SUNRISE IN JAPAN

I had to change my name,
because my face didn’t fit your hands
as it used to
and when you kissed me,
there were no sparks to prove,
that we are in love.
I like the thought of you
(un)dressed on my bed,
but it’s not easy for me
to hang my clothes
on your peg of honesty,
so I just throw them on the floor –
the same place, where
you used to tell me,
how you enjoy the smell
of my just-washed hair.
You write prose about your past
and I (un)write poems about the future,
because I don’t have one.
I want to stare at your face
all three hundred minutes
and no breaks,
but I still won’t be able to see
past that mask of yours
and guess the name
of your first girlfriend.
Sometimes I drag my nails
across walls and floorboards
trying to find that perfect word
to describe
how much I want to hate you,
but it takes three seconds
to find a web of words
to express the emotion I have
for your blue eyes, that
are not blue after-all.
Creative monsters live in walls
of my bedroom,
but only on those days,
when you’ve slept in my bed
and left socks on the stairs –
like a reminder,
that you will crawl back
inside my mind again.
Like a snake in the grass.
Like my hand in your pants.
I wear a shirt with no bra
and I drink coffee with no sugar,
but I cover my eyes in front of strangers
and I disguise whiskey in my coffee,
when the clock strikes 7 in the morning,
because
this is the time,
when people have lunch in Japan
and I like eating in good company.
With strangers.
You told me to quit lying,
but I never even tried
doing it,
so don’t patronise me about things
I have not intended to do,
until you offered
and
I slipped.

– Chatty Owl –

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13 thoughts on “SUNRISE IN JAPAN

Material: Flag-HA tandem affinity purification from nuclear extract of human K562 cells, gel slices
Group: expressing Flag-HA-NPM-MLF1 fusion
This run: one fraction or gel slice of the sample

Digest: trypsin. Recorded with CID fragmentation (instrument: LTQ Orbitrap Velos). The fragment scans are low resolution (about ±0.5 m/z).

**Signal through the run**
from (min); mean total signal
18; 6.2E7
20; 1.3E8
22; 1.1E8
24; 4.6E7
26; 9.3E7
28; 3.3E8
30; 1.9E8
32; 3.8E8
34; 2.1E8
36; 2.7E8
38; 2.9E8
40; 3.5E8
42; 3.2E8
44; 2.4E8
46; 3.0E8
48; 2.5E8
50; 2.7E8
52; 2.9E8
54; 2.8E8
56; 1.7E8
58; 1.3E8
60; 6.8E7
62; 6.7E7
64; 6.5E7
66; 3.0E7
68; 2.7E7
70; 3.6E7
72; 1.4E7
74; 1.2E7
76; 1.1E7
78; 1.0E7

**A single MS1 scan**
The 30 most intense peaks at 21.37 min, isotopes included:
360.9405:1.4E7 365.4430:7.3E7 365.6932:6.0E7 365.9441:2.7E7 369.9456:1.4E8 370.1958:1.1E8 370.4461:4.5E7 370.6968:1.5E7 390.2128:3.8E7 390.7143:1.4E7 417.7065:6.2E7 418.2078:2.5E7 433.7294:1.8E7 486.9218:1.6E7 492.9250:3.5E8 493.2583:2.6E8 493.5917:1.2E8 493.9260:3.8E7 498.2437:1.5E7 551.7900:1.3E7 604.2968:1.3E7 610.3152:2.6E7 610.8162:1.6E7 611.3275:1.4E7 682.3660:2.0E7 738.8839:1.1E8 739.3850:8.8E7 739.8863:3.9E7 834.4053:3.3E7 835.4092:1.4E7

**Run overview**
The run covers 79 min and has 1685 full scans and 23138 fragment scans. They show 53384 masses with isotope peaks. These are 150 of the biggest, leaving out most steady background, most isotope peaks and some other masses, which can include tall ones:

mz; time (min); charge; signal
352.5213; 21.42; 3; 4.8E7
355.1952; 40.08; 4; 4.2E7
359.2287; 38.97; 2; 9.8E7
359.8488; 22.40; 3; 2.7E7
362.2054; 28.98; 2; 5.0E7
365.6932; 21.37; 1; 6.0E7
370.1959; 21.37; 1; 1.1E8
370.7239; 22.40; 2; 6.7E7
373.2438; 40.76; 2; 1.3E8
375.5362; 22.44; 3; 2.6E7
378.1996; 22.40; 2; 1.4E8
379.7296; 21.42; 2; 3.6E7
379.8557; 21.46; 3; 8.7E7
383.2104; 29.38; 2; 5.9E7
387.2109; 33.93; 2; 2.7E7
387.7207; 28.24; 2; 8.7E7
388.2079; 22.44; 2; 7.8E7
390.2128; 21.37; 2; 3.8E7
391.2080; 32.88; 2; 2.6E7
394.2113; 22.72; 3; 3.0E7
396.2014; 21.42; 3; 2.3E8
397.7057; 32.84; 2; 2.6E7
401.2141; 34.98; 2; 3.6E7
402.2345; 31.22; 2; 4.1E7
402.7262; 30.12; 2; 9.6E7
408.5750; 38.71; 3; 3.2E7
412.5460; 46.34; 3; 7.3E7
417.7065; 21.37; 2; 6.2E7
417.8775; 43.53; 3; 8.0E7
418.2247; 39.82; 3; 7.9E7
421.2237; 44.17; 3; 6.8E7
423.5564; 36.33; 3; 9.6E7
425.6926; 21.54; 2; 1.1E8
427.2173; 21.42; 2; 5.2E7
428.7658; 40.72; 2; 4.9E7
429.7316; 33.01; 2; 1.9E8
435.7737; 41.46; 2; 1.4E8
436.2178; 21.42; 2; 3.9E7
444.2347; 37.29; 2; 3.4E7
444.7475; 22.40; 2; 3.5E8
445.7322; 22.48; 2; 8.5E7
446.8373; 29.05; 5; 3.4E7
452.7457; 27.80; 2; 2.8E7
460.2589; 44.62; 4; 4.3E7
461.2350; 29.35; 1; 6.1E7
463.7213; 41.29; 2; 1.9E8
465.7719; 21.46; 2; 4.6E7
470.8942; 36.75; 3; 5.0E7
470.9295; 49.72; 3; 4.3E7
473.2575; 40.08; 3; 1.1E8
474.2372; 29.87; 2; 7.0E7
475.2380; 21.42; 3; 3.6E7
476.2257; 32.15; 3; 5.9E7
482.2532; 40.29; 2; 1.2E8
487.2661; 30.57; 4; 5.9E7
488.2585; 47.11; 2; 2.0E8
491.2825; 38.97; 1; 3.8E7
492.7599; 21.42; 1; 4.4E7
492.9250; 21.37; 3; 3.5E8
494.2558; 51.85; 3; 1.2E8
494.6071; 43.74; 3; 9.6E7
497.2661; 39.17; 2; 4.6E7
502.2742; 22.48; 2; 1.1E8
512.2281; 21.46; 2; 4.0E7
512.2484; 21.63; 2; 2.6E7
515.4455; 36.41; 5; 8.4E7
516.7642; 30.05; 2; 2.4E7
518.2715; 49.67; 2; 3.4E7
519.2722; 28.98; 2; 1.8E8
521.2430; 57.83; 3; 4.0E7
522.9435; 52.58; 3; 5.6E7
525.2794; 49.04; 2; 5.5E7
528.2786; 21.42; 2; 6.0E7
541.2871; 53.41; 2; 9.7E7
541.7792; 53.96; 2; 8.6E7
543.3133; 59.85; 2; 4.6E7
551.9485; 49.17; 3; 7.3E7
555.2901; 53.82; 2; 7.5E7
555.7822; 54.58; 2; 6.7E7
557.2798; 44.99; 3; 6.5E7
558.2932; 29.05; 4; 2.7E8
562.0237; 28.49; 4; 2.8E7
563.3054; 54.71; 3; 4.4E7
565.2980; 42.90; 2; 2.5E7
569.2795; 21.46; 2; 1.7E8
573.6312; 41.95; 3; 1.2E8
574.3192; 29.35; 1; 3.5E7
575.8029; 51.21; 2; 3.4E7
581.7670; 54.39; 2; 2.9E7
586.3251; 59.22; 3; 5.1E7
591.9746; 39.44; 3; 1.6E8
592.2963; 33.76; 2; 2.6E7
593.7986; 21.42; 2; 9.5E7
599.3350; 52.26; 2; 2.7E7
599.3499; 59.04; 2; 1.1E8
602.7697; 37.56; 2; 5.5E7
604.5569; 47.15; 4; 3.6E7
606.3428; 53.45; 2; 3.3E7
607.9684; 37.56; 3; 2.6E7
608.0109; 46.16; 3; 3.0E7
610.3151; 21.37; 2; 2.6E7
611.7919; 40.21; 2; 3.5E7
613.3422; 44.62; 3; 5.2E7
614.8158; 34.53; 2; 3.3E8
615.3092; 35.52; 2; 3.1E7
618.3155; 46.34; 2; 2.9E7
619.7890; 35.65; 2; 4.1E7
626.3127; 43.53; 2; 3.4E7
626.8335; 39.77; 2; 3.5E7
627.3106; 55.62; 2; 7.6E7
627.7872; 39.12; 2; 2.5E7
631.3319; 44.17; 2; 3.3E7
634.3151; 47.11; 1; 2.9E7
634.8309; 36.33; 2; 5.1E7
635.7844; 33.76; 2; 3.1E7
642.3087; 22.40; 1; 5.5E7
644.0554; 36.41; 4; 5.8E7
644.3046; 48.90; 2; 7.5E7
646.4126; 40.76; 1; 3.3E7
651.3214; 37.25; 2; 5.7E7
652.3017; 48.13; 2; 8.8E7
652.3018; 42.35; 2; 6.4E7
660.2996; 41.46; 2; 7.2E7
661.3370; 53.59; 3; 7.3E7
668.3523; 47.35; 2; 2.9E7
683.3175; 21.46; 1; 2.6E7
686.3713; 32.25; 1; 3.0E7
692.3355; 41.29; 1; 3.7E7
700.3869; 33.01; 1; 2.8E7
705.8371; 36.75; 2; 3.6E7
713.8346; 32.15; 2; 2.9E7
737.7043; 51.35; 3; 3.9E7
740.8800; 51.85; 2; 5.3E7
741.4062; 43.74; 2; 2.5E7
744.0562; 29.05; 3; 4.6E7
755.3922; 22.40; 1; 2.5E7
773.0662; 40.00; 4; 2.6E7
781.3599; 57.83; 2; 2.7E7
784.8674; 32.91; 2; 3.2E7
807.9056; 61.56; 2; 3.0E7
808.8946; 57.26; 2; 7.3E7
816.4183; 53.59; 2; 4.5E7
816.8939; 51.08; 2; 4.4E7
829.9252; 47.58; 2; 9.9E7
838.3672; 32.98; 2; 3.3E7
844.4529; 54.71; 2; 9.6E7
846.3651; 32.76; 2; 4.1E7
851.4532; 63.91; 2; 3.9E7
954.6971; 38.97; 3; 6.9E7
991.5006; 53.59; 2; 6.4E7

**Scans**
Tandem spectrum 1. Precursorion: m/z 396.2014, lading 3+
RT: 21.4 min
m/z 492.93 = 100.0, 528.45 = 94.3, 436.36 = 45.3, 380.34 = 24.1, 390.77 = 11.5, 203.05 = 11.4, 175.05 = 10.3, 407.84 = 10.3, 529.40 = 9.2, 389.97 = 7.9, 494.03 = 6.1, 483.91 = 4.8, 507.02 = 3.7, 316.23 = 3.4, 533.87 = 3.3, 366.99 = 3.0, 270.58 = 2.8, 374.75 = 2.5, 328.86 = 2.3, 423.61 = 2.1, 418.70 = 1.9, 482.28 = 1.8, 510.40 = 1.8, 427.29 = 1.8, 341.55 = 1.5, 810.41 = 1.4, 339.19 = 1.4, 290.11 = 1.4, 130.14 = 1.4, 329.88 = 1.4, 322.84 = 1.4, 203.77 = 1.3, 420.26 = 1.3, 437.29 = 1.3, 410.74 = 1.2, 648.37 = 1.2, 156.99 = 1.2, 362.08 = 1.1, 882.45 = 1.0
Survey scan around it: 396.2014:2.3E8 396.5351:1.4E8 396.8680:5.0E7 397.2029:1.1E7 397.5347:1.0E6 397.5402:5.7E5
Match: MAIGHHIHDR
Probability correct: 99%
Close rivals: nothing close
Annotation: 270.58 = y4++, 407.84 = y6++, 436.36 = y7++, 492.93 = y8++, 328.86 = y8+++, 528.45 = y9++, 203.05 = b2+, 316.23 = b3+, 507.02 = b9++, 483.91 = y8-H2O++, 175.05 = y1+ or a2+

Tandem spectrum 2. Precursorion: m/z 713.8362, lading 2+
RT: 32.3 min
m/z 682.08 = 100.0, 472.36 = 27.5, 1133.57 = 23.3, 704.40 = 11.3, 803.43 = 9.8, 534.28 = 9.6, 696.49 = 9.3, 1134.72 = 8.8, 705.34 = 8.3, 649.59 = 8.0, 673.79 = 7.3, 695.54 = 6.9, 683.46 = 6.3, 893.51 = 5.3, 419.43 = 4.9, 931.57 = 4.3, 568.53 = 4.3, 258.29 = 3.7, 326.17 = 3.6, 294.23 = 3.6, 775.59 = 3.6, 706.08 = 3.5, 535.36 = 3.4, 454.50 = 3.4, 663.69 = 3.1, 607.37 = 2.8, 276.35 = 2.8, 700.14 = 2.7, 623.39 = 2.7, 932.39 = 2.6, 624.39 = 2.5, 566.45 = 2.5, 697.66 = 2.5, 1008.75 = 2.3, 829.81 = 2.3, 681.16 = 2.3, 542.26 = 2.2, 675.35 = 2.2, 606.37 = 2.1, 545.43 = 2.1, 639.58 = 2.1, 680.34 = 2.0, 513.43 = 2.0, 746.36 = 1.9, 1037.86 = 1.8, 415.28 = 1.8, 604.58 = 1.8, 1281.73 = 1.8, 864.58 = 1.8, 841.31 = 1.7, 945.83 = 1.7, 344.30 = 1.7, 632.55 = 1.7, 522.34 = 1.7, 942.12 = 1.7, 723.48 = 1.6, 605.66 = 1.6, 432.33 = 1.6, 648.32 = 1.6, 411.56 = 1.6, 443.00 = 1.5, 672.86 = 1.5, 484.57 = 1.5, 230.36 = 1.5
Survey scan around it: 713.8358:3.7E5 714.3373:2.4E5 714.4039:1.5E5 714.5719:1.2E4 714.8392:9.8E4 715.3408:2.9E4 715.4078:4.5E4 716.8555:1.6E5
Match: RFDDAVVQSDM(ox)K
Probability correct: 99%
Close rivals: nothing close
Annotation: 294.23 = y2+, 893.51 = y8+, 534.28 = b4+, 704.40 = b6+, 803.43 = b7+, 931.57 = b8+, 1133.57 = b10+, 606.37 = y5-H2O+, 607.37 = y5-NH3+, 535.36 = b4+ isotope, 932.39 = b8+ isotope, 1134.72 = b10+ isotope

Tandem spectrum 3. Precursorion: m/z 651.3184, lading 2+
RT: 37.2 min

1. chester maynes says:

    a straightforward, striking and bold way of pouring out emotions through strong words.
    written with so much passion and very good! i want to read again and again! Bravo! πŸ™‚

  2. wambliokiye says:

    This one is truly good, when I read it the second time, pictures came out almost living. I love the way you let the sentences speak instead of the words. Like this:
    “I had to change my name,
    because my face didn’t fit your hands
    as it used to”

    Not one single distinguished word! The parts of the sentence speaks together!

    This is also absolutely brilliant:
    “You write prose about your past
    and I (un)write poems about the future,
    because I don’t have one.”

    One sentence, that take you on a journey, from the past into the future, from two persons perspectives and in a view of their relation, concluded in an abrupt, sinister and withdrawal statement regarding the narrator.

    I have a lot to learn from you!

    Nonetheless, what I like the most is what you express behind the words!

    Take Care!

    • Chatty Owl says:

      Flattered and smitten about your comment! Thanks so much! Its rewarding to read what others think about one’s writing and I cant thank you enough for such a constructive feedback!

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